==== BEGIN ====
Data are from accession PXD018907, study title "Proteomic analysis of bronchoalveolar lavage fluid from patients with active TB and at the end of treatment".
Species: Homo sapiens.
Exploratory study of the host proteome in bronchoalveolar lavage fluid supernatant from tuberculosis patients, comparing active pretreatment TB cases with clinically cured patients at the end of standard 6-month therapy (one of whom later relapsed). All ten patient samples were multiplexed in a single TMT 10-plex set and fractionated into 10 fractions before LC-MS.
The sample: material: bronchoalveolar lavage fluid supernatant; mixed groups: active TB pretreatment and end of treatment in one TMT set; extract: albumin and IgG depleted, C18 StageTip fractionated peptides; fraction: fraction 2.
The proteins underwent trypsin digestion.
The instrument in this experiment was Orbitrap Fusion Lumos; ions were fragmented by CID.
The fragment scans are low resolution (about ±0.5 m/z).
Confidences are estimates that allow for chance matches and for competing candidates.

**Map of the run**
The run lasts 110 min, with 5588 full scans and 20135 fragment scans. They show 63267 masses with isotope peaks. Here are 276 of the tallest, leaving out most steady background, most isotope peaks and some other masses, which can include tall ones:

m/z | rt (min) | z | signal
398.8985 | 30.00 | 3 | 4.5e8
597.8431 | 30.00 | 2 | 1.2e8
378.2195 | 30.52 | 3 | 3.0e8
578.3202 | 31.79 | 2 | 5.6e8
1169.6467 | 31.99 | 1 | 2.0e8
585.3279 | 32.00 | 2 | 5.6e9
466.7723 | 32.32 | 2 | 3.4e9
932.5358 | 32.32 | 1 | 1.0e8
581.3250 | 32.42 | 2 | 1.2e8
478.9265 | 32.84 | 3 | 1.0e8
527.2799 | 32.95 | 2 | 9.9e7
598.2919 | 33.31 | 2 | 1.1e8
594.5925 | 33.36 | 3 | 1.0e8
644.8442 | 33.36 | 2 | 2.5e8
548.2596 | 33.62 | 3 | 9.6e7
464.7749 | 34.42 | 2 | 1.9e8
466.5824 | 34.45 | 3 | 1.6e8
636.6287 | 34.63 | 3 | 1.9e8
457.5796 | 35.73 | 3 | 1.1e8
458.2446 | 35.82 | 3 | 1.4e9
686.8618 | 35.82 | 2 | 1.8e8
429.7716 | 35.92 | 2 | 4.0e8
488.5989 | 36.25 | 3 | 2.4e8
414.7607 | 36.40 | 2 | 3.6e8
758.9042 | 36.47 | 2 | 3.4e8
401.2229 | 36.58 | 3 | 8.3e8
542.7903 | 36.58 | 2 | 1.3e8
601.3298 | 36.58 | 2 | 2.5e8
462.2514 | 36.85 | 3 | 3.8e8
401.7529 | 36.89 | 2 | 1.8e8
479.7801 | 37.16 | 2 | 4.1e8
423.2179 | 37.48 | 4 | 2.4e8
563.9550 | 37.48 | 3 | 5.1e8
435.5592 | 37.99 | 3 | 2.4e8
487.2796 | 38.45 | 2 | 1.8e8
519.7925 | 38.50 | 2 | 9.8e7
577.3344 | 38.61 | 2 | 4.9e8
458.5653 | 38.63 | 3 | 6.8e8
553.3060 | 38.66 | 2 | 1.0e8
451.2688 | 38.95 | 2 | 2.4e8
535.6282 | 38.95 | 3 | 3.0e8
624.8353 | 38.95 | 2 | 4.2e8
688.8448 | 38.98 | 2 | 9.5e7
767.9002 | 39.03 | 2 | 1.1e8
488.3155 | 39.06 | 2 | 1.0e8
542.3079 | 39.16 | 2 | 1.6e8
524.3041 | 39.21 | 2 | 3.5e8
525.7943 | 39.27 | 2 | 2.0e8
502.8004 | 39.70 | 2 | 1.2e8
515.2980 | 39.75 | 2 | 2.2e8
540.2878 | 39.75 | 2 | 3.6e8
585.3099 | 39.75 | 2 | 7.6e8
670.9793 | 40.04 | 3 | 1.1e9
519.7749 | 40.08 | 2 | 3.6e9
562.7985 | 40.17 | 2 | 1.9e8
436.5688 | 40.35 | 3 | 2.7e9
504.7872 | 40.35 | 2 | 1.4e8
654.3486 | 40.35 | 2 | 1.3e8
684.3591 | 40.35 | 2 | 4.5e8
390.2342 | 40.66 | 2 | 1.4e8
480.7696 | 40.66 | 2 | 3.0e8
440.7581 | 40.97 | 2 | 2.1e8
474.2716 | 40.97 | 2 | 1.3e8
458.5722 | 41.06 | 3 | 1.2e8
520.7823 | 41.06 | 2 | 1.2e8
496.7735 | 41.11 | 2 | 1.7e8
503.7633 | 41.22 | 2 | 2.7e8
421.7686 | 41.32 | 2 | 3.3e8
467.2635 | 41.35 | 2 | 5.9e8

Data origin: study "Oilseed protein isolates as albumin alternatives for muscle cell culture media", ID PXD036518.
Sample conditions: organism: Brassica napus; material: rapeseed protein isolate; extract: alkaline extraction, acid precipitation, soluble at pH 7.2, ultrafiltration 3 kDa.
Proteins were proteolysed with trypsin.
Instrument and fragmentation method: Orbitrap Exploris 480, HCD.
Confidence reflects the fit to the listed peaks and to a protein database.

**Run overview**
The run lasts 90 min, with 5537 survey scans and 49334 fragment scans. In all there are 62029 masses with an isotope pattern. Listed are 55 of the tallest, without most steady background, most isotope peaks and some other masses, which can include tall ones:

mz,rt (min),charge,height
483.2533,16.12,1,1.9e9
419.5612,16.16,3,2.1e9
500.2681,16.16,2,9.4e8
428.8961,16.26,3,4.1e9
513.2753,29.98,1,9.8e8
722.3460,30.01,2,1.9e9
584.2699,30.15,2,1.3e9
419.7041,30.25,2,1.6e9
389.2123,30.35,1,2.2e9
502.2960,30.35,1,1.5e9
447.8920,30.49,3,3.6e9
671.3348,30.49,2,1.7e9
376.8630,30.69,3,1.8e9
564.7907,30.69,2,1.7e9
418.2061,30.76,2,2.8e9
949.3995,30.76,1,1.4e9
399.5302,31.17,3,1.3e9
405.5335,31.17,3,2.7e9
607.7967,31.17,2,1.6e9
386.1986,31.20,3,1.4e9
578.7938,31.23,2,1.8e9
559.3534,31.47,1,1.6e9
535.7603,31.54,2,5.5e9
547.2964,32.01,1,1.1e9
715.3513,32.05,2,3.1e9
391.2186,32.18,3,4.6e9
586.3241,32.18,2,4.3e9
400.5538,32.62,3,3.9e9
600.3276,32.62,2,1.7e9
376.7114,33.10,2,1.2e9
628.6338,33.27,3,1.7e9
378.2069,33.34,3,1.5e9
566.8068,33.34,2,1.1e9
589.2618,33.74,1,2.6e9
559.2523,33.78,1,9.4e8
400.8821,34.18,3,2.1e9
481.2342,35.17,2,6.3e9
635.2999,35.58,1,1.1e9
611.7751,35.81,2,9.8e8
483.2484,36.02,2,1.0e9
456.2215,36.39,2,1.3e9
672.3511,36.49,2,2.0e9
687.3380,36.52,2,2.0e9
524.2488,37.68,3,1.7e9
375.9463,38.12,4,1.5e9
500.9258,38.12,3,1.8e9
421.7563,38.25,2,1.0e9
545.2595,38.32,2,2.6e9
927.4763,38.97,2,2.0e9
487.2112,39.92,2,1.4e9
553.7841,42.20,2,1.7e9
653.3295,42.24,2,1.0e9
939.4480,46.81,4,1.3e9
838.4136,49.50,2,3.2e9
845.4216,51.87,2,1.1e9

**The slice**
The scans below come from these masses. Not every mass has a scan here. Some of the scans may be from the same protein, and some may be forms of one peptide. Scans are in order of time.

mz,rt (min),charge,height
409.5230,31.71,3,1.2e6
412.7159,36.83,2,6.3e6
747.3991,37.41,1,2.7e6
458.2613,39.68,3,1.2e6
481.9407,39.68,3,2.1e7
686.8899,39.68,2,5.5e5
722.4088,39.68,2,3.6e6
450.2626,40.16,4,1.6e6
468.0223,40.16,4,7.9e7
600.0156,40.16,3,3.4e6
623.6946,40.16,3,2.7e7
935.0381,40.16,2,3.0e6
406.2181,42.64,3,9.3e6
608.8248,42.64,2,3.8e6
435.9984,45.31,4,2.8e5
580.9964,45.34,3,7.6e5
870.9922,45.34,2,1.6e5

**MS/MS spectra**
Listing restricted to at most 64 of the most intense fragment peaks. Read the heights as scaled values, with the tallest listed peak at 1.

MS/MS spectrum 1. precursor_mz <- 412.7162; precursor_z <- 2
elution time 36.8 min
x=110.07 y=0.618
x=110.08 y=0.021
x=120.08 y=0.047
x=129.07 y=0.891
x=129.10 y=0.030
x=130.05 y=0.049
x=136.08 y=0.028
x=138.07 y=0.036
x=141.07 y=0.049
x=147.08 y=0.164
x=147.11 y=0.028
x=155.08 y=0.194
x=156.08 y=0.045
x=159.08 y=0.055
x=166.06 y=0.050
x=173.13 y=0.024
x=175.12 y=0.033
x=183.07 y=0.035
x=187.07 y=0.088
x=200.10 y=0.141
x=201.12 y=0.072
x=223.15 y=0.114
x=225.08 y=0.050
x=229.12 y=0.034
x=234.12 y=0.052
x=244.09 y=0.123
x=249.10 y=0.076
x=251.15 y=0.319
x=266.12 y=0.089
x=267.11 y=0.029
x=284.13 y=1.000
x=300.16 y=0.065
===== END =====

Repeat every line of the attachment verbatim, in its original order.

Data are from accession PXD018907, study title "Proteomic analysis of bronchoalveolar lavage fluid from patients with active TB and at the end of treatment".
Species: Homo sapiens.
Exploratory study of the host proteome in bronchoalveolar lavage fluid supernatant from tuberculosis patients, comparing active pretreatment TB cases with clinically cured patients at the end of standard 6-month therapy (one of whom later relapsed). All ten patient samples were multiplexed in a single TMT 10-plex set and fractionated into 10 fractions before LC-MS.
The sample: material: bronchoalveolar lavage fluid supernatant; mixed groups: active TB pretreatment and end of treatment in one TMT set; extract: albumin and IgG depleted, C18 StageTip fractionated peptides; fraction: fraction 2.
The proteins underwent trypsin digestion.
The instrument in this experiment was Orbitrap Fusion Lumos; ions were fragmented by CID.
The fragment scans are low resolution (about ±0.5 m/z).
Confidences are estimates that allow for chance matches and for competing candidates.

**Map of the run**
The run lasts 110 min, with 5588 full scans and 20135 fragment scans. They show 63267 masses with isotope peaks. Here are 276 of the tallest, leaving out most steady background, most isotope peaks and some other masses, which can include tall ones:

m/z | rt (min) | z | signal
398.8985 | 30.00 | 3 | 4.5e8
597.8431 | 30.00 | 2 | 1.2e8
378.2195 | 30.52 | 3 | 3.0e8
578.3202 | 31.79 | 2 | 5.6e8
1169.6467 | 31.99 | 1 | 2.0e8
585.3279 | 32.00 | 2 | 5.6e9
466.7723 | 32.32 | 2 | 3.4e9
932.5358 | 32.32 | 1 | 1.0e8
581.3250 | 32.42 | 2 | 1.2e8
478.9265 | 32.84 | 3 | 1.0e8
527.2799 | 32.95 | 2 | 9.9e7
598.2919 | 33.31 | 2 | 1.1e8
594.5925 | 33.36 | 3 | 1.0e8
644.8442 | 33.36 | 2 | 2.5e8
548.2596 | 33.62 | 3 | 9.6e7
464.7749 | 34.42 | 2 | 1.9e8
466.5824 | 34.45 | 3 | 1.6e8
636.6287 | 34.63 | 3 | 1.9e8
457.5796 | 35.73 | 3 | 1.1e8
458.2446 | 35.82 | 3 | 1.4e9
686.8618 | 35.82 | 2 | 1.8e8
429.7716 | 35.92 | 2 | 4.0e8
488.5989 | 36.25 | 3 | 2.4e8
414.7607 | 36.40 | 2 | 3.6e8
758.9042 | 36.47 | 2 | 3.4e8
401.2229 | 36.58 | 3 | 8.3e8
542.7903 | 36.58 | 2 | 1.3e8
601.3298 | 36.58 | 2 | 2.5e8
462.2514 | 36.85 | 3 | 3.8e8
401.7529 | 36.89 | 2 | 1.8e8
479.7801 | 37.16 | 2 | 4.1e8
423.2179 | 37.48 | 4 | 2.4e8
563.9550 | 37.48 | 3 | 5.1e8
435.5592 | 37.99 | 3 | 2.4e8
487.2796 | 38.45 | 2 | 1.8e8
519.7925 | 38.50 | 2 | 9.8e7
577.3344 | 38.61 | 2 | 4.9e8
458.5653 | 38.63 | 3 | 6.8e8
553.3060 | 38.66 | 2 | 1.0e8
451.2688 | 38.95 | 2 | 2.4e8
535.6282 | 38.95 | 3 | 3.0e8
624.8353 | 38.95 | 2 | 4.2e8
688.8448 | 38.98 | 2 | 9.5e7
767.9002 | 39.03 | 2 | 1.1e8
488.3155 | 39.06 | 2 | 1.0e8
542.3079 | 39.16 | 2 | 1.6e8
524.3041 | 39.21 | 2 | 3.5e8
525.7943 | 39.27 | 2 | 2.0e8
502.8004 | 39.70 | 2 | 1.2e8
515.2980 | 39.75 | 2 | 2.2e8
540.2878 | 39.75 | 2 | 3.6e8
585.3099 | 39.75 | 2 | 7.6e8
670.9793 | 40.04 | 3 | 1.1e9
519.7749 | 40.08 | 2 | 3.6e9
562.7985 | 40.17 | 2 | 1.9e8
436.5688 | 40.35 | 3 | 2.7e9
504.7872 | 40.35 | 2 | 1.4e8
654.3486 | 40.35 | 2 | 1.3e8
684.3591 | 40.35 | 2 | 4.5e8
390.2342 | 40.66 | 2 | 1.4e8
480.7696 | 40.66 | 2 | 3.0e8
440.7581 | 40.97 | 2 | 2.1e8
474.2716 | 40.97 | 2 | 1.3e8
458.5722 | 41.06 | 3 | 1.2e8
520.7823 | 41.06 | 2 | 1.2e8
496.7735 | 41.11 | 2 | 1.7e8
503.7633 | 41.22 | 2 | 2.7e8
421.7686 | 41.32 | 2 | 3.3e8
467.2635 | 41.35 | 2 | 5.9e8

Data origin: study "Oilseed protein isolates as albumin alternatives for muscle cell culture media", ID PXD036518.
Sample conditions: organism: Brassica napus; material: rapeseed protein isolate; extract: alkaline extraction, acid precipitation, soluble at pH 7.2, ultrafiltration 3 kDa.
Proteins were proteolysed with trypsin.
Instrument and fragmentation method: Orbitrap Exploris 480, HCD.
Confidence reflects the fit to the listed peaks and to a protein database.

**Run overview**
The run lasts 90 min, with 5537 survey scans and 49334 fragment scans. In all there are 62029 masses with an isotope pattern. Listed are 55 of the tallest, without most steady background, most isotope peaks and some other masses, which can include tall ones:

mz,rt (min),charge,height
483.2533,16.12,1,1.9e9
419.5612,16.16,3,2.1e9
500.2681,16.16,2,9.4e8
428.8961,16.26,3,4.1e9
513.2753,29.98,1,9.8e8
722.3460,30.01,2,1.9e9
584.2699,30.15,2,1.3e9
419.7041,30.25,2,1.6e9
389.2123,30.35,1,2.2e9
502.2960,30.35,1,1.5e9
447.8920,30.49,3,3.6e9
671.3348,30.49,2,1.7e9
376.8630,30.69,3,1.8e9
564.7907,30.69,2,1.7e9
418.2061,30.76,2,2.8e9
949.3995,30.76,1,1.4e9
399.5302,31.17,3,1.3e9
405.5335,31.17,3,2.7e9
607.7967,31.17,2,1.6e9
386.1986,31.20,3,1.4e9
578.7938,31.23,2,1.8e9
559.3534,31.47,1,1.6e9
535.7603,31.54,2,5.5e9
547.2964,32.01,1,1.1e9
715.3513,32.05,2,3.1e9
391.2186,32.18,3,4.6e9
586.3241,32.18,2,4.3e9
400.5538,32.62,3,3.9e9
600.3276,32.62,2,1.7e9
376.7114,33.10,2,1.2e9
628.6338,33.27,3,1.7e9
378.2069,33.34,3,1.5e9
566.8068,33.34,2,1.1e9
589.2618,33.74,1,2.6e9
559.2523,33.78,1,9.4e8
400.8821,34.18,3,2.1e9
481.2342,35.17,2,6.3e9
635.2999,35.58,1,1.1e9
611.7751,35.81,2,9.8e8
483.2484,36.02,2,1.0e9
456.2215,36.39,2,1.3e9
672.3511,36.49,2,2.0e9
687.3380,36.52,2,2.0e9
524.2488,37.68,3,1.7e9
375.9463,38.12,4,1.5e9
500.9258,38.12,3,1.8e9
421.7563,38.25,2,1.0e9
545.2595,38.32,2,2.6e9
927.4763,38.97,2,2.0e9
487.2112,39.92,2,1.4e9
553.7841,42.20,2,1.7e9
653.3295,42.24,2,1.0e9
939.4480,46.81,4,1.3e9
838.4136,49.50,2,3.2e9
845.4216,51.87,2,1.1e9

**The slice**
The scans below come from these masses. Not every mass has a scan here. Some of the scans may be from the same protein, and some may be forms of one peptide. Scans are in order of time.

mz,rt (min),charge,height
409.5230,31.71,3,1.2e6
412.7159,36.83,2,6.3e6
747.3991,37.41,1,2.7e6
458.2613,39.68,3,1.2e6
481.9407,39.68,3,2.1e7
686.8899,39.68,2,5.5e5
722.4088,39.68,2,3.6e6
450.2626,40.16,4,1.6e6
468.0223,40.16,4,7.9e7
600.0156,40.16,3,3.4e6
623.6946,40.16,3,2.7e7
935.0381,40.16,2,3.0e6
406.2181,42.64,3,9.3e6
608.8248,42.64,2,3.8e6
435.9984,45.31,4,2.8e5
580.9964,45.34,3,7.6e5
870.9922,45.34,2,1.6e5

**MS/MS spectra**
Listing restricted to at most 64 of the most intense fragment peaks. Read the heights as scaled values, with the tallest listed peak at 1.

MS/MS spectrum 1. precursor_mz <- 412.7162; precursor_z <- 2
elution time 36.8 min
x=110.07 y=0.618
x=110.08 y=0.021
x=120.08 y=0.047
x=129.07 y=0.891
x=129.10 y=0.030
x=130.05 y=0.049
x=136.08 y=0.028
x=138.07 y=0.036
x=141.07 y=0.049
x=147.08 y=0.164
x=147.11 y=0.028
x=155.08 y=0.194
x=156.08 y=0.045
x=159.08 y=0.055
x=166.06 y=0.050
x=173.13 y=0.024
x=175.12 y=0.033
x=183.07 y=0.035
x=187.07 y=0.088
x=200.10 y=0.141
x=201.12 y=0.072
x=223.15 y=0.114
x=225.08 y=0.050
x=229.12 y=0.034
x=234.12 y=0.052
x=244.09 y=0.123
x=249.10 y=0.076
x=251.15 y=0.319
x=266.12 y=0.089
x=267.11 y=0.029
x=284.13 y=1.000
x=300.16 y=0.065